Paranoid Penguin - Linux Filesystem Security, Part II
Last time, we looked at file and directory permissions from the ground up—what users and groups are and how to set and remove read, write and execute permissions on files and directories. In this column, we look at some more advanced types of permissions, explore permission numeric modes and the command umask and see how to delegate root's authority with su and sudo. This article contains more intermediate-level information than last month's, but hopefully it should make sense, even if all you know about permissions is what you read here last time.
Recall last month's long listing of the extreme_casseroles/ directory:
drwxr-x--- 8 biff drummers 288 Mar 25 01:38 extreme_casseroles
Recall also that we set the group permissions on this directory to r-x, that is, group-readable and group-executable, so that our fellow members of the drummers group could enter this directory and enjoy the recipes stored therein.
Suppose that our drummer friend Biff wants to allow his fellow drummers not only to read his recipes but to add their own as well. As we saw last time, all he needs to do is set the group-write bit for this directory, like this:
chmod g+w ./extreme_casseroles
There's only one problem with doing that, however. Write permissions include both the ability to create new files in this directory and also to delete them. What's to stop one of his drummer pals from deleting other people's recipes? The sticky bit, that's what.
In olden times, the sticky bit was used to write a file (program) to memory so it would load more quickly when invoked. On Linux, however, it serves a different function. When you set the sticky bit on a directory, it limits people's ability to delete things in that directory. That is, to delete a given file in the directory you either must own that file or own the directory, even if you belong to the group that owns the directory and group-write permissions are set on it.
To set the sticky bit, issue the command:
chmod +t directory_name
In our example, this would be chmod +t extreme_casseroles. If we now do a long listing of the directory itself, by using ls with the -d option to list the directory's permissions rather than its contents, that is, ls -ld extreme_casseroles, we see:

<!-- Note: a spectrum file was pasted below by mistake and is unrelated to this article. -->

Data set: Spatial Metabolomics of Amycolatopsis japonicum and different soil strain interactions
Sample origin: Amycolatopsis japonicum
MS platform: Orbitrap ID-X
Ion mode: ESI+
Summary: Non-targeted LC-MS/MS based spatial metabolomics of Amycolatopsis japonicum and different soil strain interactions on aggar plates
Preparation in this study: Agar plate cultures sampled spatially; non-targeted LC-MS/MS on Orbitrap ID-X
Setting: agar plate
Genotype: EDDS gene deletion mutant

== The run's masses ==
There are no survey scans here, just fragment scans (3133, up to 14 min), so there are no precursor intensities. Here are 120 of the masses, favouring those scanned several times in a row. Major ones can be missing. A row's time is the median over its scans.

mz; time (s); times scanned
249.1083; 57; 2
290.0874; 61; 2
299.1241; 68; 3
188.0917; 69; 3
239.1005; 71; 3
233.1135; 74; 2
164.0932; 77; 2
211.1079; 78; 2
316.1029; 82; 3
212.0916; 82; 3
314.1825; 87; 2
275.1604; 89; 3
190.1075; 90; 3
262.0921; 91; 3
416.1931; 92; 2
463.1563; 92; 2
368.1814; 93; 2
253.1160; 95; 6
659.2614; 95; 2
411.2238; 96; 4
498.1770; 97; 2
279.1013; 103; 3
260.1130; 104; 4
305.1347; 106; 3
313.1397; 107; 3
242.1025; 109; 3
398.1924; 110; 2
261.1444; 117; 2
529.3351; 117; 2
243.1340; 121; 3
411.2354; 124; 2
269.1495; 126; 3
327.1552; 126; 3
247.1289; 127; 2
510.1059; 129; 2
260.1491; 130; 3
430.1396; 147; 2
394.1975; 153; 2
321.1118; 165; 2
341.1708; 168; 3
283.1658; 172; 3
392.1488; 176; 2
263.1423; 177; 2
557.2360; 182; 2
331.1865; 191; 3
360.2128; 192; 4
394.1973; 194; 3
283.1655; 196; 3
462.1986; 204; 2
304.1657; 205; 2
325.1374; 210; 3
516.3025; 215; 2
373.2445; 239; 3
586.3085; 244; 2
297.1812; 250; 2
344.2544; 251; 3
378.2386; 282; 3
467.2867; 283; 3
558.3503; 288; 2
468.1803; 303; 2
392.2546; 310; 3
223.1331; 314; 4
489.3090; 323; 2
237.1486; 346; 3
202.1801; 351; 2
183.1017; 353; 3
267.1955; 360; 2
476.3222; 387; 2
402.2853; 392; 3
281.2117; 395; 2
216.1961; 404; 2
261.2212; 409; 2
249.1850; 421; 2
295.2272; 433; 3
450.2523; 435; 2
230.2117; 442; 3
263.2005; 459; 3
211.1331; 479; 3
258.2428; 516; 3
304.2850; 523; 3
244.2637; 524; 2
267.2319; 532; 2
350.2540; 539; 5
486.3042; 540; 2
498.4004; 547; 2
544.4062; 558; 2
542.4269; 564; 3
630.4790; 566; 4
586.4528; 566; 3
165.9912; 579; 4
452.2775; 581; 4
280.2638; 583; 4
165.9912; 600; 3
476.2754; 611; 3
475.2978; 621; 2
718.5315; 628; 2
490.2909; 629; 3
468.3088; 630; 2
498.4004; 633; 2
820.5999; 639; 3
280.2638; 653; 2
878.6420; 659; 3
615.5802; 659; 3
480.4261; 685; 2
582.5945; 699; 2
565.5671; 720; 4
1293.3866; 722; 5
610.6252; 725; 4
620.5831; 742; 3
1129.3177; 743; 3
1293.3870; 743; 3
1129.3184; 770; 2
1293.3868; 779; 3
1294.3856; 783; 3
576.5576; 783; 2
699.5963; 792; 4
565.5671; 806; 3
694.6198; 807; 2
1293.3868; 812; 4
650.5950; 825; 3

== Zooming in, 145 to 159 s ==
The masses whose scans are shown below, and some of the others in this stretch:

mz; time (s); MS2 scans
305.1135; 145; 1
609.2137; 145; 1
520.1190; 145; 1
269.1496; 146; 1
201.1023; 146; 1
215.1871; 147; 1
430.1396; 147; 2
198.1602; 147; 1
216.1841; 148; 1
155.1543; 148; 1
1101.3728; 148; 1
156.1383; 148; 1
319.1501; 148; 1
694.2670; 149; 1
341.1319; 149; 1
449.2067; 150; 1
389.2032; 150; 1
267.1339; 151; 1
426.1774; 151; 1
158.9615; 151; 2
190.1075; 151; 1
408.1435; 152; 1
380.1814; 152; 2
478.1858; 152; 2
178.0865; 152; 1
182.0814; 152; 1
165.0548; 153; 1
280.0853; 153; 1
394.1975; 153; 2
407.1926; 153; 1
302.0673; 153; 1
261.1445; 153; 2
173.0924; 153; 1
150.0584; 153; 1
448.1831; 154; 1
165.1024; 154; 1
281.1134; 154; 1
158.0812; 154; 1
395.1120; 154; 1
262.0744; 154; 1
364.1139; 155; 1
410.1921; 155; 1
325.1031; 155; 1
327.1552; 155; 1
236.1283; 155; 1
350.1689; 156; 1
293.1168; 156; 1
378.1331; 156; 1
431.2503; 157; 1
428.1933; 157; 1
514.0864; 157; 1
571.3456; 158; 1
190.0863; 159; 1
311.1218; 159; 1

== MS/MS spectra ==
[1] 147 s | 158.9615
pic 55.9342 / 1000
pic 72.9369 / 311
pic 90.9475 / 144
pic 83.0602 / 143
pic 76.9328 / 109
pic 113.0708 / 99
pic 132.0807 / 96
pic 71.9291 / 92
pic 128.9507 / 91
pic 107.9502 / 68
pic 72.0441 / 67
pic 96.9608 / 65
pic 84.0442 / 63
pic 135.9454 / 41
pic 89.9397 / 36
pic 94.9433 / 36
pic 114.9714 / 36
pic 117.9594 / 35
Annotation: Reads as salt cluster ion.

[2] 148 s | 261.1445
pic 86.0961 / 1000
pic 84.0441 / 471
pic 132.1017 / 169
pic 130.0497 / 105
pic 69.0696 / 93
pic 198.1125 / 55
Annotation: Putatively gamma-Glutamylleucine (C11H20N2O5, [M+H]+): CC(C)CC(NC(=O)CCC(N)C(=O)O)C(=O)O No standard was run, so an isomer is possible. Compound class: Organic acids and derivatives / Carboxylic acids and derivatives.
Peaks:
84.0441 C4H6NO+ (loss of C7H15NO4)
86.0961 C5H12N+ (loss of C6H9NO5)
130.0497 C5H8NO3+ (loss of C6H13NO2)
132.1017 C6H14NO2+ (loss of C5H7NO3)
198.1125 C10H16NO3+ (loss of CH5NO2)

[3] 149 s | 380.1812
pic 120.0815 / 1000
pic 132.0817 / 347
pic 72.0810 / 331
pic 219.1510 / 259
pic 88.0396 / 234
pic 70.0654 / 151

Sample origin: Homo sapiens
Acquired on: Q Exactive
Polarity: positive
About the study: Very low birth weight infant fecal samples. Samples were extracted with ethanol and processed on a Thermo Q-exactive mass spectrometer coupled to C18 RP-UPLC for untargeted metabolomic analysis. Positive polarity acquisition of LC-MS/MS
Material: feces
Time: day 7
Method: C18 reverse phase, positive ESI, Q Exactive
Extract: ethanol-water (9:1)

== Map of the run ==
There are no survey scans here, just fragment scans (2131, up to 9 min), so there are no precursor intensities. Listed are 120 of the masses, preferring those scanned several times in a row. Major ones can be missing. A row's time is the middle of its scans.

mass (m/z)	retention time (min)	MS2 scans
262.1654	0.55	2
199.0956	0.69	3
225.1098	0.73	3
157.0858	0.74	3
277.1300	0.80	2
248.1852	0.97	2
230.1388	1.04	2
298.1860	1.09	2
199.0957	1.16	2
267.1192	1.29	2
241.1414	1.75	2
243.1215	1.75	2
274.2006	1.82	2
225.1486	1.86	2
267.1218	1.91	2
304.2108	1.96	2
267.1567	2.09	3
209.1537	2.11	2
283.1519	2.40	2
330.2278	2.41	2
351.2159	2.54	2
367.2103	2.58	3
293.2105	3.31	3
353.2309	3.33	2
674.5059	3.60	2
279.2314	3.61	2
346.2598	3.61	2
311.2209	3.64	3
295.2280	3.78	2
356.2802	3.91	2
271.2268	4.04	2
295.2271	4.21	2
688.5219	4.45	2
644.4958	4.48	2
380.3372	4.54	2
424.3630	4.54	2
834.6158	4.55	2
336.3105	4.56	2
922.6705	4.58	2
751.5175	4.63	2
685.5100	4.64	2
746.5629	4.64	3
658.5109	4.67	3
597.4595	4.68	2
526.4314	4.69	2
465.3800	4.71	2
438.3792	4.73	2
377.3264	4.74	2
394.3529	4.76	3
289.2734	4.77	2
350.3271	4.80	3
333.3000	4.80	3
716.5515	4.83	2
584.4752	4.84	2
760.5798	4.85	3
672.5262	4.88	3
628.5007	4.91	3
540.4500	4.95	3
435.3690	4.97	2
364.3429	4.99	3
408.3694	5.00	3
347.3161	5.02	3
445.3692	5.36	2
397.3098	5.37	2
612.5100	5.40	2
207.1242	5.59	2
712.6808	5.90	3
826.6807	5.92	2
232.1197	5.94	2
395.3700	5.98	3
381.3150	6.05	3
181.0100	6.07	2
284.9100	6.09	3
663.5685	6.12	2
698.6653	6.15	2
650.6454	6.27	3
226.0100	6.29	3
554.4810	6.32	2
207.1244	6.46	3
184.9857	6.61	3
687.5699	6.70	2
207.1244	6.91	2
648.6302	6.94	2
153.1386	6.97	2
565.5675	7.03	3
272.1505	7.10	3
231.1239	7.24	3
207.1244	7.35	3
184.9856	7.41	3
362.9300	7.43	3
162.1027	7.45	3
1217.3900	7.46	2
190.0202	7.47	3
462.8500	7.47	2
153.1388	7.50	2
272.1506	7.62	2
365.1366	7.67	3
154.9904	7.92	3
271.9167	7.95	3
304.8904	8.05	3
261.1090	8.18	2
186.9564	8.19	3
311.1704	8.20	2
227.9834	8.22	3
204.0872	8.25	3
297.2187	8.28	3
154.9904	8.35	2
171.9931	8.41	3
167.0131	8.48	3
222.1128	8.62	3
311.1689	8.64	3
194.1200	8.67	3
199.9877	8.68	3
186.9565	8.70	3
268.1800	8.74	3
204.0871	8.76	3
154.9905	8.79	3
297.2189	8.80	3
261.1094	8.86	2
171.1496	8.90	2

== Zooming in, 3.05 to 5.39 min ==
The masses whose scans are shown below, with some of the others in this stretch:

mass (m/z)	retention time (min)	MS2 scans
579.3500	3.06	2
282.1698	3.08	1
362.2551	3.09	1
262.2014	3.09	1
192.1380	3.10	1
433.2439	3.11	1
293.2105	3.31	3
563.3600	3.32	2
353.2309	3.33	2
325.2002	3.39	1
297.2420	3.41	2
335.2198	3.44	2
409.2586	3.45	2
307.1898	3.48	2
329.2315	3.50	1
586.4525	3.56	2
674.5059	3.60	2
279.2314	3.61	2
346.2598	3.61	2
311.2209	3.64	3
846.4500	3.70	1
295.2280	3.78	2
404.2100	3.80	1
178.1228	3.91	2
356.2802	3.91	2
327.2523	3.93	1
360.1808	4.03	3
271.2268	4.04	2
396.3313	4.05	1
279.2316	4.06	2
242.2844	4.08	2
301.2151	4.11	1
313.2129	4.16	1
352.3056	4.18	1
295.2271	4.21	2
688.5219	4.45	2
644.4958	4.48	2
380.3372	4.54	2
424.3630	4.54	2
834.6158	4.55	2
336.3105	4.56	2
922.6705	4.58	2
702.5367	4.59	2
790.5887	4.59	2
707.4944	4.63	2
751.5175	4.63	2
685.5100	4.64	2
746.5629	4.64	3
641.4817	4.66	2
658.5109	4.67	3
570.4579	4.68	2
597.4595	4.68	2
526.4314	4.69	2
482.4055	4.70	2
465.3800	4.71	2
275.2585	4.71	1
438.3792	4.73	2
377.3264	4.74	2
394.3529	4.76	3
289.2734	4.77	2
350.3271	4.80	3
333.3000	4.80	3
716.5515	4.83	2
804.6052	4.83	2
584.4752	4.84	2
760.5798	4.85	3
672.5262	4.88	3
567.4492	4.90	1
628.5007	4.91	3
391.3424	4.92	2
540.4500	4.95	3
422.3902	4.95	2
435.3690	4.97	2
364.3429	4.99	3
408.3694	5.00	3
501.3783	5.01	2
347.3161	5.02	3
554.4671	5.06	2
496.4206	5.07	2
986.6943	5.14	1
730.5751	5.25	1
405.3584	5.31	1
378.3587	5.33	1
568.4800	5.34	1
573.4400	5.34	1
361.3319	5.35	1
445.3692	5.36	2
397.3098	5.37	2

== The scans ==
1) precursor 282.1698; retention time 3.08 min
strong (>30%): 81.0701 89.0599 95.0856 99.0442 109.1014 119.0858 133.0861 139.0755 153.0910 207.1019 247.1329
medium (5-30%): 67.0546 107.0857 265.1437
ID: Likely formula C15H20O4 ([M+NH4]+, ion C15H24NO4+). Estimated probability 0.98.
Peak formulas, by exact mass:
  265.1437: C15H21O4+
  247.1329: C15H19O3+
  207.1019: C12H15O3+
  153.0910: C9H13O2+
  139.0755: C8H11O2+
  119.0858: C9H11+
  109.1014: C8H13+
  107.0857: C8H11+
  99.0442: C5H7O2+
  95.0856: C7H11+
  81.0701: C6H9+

drwxrwx--T 8 biff drummers 288 Mar 25 01:38 extreme_casseroles
Notice the T at the end of the permissions. We'd normally expect to see either x or - there, depending on whether the directory is other-writable. The T denotes that the directory is not other-executable and has the sticky bit set. A lowercase t would denote that the directory is other-executable and has the sticky bit set.
To illustrate what effect this restriction has, suppose a listing of the contents of extreme_casseroles/ looks like Listing 1.
Listing 1. Contents of extreme_casseroles/
drwxrwxr-T 3 biff drummers 192 2004-08-10 23:39 . drwxr-xr-x 3 biff drummers 4008 2004-08-10 23:39 .. -rw-rw-r-- 1 biff drummers 18 2004-07-08 07:40 chocolate_turkey_casserole.txt -rw-rw-r-- 1 biff drummers 12 2004-08-08 15:10 pineapple_mushroom_surprise.txt drwxr-xr-x 2 biff drummers 80 2004-08-10 23:28 src
Suppose further that the user crash tries to delete the file pineapple_mushroom_surprise.txt, which crash finds offensive. crash expects this to work, because he belongs to the group drummers and the group-write bit is set on this file. Remember, though, that biff set the parent directory's sticky bit. Therefore, crash's attempted deletion fails, as we see in Listing 2.
Listing 2. Attempting Deletion with Sticky Bit Set
crash> rm pineapple_mushroom_surprise.txt rm: cannot remove `pineapple_mushroom_surprise.txt': Operation not permitted
One more note on the sticky bit: it only applies to the directory's first level downward. In Listing 1, you may have noticed that besides the two nasty recipes, extreme_casseroles/ also contains another directory, src. The contents of src will not be affected by extreme_casseroles' sticky bit, although the directory src itself is. If biff wants to protect src's contents from group deletion, he needs to set src's own sticky bit.
Free DevOps eBooks, Videos, and more!
Regardless of where you are in your DevOps process, Linux Journal can help!
We offer here the DEFINITIVE DevOps for Dummies, a mobile Application Development Primer, and advice & help from the expert sources like:
- Linux Journal
- Users, Permissions and Multitenant Sites
- New Products
- Flexible Access Control with Squid Proxy
- Security in Three Ds: Detect, Decide and Deny
- High-Availability Storage with HA-LVM
- Tighten Up SSH
- DevOps: Everything You Need to Know
- Non-Linux FOSS: MenuMeters
- Solving ODEs on Linux
- Nmap—Not Just for Evil!